Monday, October 3, 2011

By request

A reader (OK, my niece!) wanted an online version of a column that appeared in Catholic Insight in 2008. There was a version at the, but the doofus who transcribed it filled it with typos. (Yes, Virginia, there IS a difference between "rive" and "strive".)

A real Catholic family  (first appeared in the July, 2008 issue of Catholic Insight)

Although we are a minority, many Catholic couples strive to live in obedience to Humanae vitae. Some of us have a dozen children; some have none. When you have a big family, it’s nice to find safe haven in the sub-culture of the traditional Catholic world (places like homeschooling events, chastity rallies, pro-life conferences, etc.). Families who are somewhere in the middle (say, three or four children), sometimes feel at home nowhere. In secular society, they feel obliged to apologize for having so many children. In some Catholic circles, they feel they must apologize for having so few.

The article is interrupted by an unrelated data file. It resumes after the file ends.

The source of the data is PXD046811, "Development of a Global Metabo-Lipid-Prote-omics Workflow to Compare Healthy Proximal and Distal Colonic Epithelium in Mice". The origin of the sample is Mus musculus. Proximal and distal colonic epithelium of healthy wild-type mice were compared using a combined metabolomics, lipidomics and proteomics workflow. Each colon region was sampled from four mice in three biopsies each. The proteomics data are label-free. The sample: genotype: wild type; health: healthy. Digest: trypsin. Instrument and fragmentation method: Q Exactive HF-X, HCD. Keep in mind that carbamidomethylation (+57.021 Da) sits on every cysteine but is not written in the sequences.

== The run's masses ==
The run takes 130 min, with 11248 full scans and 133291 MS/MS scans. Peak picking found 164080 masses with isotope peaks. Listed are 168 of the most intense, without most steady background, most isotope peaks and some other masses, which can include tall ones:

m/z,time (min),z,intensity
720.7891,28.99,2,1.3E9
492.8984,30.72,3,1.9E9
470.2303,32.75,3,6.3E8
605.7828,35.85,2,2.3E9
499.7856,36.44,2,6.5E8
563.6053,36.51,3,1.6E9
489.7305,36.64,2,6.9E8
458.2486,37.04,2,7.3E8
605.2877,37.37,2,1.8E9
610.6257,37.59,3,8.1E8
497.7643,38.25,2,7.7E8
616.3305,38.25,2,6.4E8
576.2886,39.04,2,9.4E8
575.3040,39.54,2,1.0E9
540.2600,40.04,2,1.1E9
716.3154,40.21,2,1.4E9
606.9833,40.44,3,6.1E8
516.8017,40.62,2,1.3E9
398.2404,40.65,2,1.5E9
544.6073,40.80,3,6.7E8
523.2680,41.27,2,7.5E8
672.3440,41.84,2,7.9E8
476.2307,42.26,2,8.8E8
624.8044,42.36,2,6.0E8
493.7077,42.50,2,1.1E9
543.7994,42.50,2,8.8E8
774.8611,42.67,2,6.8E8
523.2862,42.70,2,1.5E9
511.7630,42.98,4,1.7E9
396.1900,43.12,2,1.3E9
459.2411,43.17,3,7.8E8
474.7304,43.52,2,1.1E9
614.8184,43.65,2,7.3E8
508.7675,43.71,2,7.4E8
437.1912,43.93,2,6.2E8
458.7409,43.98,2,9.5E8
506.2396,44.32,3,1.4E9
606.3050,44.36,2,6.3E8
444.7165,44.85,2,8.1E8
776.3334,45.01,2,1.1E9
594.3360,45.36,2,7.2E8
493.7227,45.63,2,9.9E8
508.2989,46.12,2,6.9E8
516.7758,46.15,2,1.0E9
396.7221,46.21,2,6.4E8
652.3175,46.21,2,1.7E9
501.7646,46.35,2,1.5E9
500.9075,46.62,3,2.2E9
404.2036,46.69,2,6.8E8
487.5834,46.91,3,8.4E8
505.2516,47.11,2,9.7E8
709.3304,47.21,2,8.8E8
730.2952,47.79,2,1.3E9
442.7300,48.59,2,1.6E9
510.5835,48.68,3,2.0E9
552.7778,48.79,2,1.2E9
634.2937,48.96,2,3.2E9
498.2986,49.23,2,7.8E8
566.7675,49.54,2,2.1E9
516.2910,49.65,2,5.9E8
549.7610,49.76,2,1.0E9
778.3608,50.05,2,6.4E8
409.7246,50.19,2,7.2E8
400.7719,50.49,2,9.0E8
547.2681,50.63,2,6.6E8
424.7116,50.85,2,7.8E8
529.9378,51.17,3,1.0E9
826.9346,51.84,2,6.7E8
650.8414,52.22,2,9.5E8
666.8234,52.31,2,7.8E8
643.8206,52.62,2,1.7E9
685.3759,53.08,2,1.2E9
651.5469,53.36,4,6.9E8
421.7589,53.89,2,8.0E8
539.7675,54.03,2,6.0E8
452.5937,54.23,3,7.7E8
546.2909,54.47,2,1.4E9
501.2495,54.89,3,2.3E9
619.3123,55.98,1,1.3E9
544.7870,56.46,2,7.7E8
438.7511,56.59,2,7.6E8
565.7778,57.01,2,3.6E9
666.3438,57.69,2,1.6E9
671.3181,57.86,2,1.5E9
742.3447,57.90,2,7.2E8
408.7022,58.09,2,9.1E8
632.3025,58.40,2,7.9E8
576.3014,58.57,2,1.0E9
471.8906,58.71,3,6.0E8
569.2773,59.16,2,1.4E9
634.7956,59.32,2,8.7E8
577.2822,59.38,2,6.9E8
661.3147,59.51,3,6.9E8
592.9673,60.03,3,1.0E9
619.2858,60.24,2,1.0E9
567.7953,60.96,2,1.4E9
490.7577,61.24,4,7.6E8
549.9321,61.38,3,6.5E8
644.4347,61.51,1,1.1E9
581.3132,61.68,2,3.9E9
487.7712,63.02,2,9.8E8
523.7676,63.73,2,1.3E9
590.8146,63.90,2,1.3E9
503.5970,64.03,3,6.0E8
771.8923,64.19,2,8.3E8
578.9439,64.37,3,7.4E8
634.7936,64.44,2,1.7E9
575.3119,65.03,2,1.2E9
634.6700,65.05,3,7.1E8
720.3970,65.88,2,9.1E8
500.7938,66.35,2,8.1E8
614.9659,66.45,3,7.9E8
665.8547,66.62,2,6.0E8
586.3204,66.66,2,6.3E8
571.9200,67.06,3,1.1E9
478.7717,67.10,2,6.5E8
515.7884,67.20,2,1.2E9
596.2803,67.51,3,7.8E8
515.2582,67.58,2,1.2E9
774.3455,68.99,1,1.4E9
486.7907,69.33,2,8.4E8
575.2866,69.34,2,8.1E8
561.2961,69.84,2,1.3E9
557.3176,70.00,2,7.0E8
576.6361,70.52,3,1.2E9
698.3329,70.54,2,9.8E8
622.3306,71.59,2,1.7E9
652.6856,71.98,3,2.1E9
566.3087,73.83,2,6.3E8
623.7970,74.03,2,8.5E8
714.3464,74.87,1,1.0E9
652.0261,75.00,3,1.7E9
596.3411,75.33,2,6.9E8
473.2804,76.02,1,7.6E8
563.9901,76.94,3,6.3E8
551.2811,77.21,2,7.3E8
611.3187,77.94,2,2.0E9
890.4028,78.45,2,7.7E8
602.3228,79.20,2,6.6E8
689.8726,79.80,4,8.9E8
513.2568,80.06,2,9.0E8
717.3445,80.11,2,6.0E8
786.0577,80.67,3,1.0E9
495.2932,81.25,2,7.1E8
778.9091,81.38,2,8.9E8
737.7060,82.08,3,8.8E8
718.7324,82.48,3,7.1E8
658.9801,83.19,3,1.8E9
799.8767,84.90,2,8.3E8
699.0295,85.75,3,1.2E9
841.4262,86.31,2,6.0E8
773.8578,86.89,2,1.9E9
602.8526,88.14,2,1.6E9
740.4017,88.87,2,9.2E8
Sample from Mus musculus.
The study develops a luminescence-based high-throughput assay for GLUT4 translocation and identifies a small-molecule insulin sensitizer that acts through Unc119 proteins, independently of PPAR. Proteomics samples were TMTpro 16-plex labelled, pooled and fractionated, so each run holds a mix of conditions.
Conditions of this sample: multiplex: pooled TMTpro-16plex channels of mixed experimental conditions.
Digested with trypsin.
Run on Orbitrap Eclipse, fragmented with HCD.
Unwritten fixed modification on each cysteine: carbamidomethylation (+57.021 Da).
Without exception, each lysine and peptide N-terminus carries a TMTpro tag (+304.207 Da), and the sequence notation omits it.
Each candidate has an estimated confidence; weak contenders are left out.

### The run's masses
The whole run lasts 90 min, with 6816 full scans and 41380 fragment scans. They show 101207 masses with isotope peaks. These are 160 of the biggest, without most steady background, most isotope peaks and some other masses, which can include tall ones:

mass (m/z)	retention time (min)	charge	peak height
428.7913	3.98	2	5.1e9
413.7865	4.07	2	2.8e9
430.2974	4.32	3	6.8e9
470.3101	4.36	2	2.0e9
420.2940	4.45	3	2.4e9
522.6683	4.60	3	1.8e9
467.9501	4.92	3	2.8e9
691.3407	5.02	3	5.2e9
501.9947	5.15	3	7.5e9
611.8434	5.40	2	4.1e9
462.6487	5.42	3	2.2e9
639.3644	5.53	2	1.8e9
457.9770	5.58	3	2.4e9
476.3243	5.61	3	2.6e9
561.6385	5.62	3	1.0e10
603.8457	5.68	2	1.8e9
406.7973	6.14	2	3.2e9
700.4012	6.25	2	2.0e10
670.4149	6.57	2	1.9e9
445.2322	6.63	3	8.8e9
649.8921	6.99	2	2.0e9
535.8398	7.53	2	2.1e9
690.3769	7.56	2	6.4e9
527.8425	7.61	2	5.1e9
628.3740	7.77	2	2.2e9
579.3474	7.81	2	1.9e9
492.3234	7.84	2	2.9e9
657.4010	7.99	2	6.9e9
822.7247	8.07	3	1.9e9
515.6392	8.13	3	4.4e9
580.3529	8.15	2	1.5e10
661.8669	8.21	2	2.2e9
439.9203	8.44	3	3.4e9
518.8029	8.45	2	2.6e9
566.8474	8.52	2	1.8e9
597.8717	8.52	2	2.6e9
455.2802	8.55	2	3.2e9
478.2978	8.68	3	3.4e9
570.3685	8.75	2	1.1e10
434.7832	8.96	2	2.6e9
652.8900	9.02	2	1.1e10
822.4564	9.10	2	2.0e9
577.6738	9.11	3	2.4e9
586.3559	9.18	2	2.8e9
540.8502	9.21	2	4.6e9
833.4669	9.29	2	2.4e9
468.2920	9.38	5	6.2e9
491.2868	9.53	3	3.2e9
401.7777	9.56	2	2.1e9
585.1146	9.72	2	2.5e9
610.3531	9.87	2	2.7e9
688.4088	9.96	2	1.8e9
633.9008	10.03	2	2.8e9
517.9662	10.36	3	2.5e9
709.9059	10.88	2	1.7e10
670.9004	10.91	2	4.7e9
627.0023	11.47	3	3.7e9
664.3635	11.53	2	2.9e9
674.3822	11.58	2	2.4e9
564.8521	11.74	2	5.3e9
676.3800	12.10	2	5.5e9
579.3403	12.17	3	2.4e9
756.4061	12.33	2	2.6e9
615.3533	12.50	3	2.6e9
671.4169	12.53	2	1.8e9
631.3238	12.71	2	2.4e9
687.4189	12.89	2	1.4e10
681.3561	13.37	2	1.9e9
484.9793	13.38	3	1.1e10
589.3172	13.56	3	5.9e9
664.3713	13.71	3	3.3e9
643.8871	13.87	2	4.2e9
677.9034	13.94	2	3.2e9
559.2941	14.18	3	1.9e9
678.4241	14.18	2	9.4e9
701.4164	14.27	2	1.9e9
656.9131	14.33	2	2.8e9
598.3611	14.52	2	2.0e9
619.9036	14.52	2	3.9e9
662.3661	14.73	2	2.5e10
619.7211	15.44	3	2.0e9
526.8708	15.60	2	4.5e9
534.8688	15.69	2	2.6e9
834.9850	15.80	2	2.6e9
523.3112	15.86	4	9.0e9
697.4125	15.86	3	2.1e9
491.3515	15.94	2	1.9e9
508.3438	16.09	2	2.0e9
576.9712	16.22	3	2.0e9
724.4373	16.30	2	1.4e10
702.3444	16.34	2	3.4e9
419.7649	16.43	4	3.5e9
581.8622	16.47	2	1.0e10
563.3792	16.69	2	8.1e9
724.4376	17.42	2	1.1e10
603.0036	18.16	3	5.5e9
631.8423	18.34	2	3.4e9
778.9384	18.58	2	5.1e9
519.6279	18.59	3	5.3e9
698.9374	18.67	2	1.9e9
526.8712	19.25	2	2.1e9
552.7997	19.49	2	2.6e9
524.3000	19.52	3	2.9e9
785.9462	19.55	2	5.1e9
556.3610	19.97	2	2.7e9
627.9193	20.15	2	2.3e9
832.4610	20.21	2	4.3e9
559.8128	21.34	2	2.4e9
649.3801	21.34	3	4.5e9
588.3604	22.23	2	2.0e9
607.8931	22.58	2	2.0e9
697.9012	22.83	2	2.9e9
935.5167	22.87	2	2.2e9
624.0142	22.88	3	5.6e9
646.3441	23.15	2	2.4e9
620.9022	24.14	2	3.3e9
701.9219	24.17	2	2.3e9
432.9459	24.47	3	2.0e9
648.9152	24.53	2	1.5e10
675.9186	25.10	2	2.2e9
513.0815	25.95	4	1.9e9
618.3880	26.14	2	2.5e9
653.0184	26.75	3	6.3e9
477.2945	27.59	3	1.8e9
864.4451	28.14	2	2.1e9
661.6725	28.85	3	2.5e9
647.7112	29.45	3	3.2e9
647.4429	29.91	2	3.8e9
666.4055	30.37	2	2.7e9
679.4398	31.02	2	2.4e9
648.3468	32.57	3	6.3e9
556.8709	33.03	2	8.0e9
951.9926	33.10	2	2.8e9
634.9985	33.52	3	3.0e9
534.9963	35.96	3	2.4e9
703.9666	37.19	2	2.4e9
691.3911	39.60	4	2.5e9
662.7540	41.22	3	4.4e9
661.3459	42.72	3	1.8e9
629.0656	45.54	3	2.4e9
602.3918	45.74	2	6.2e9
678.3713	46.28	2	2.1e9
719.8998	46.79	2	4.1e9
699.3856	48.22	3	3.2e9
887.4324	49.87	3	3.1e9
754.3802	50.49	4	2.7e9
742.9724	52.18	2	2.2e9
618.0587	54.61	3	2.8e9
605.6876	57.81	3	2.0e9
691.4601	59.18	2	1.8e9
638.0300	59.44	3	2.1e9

“Humanae vitae Catholics” should not hastily judge others based merely on family size, but sometimes we do. Not only are we possessed of sinful human nature, but having endured scorn for our beliefs (“You don’t use birth control! Are you insane?”), we can fall almost imperceptibly into feeling justified in judging others. I once knew of a Catholic mother of a large (and, may I add, horribly behaved) bunch of children. She frequently boasted, “Now this is what a REAL Catholic family looks like!” No, madam, this is partly what prompted people to embrace contraception in the first place.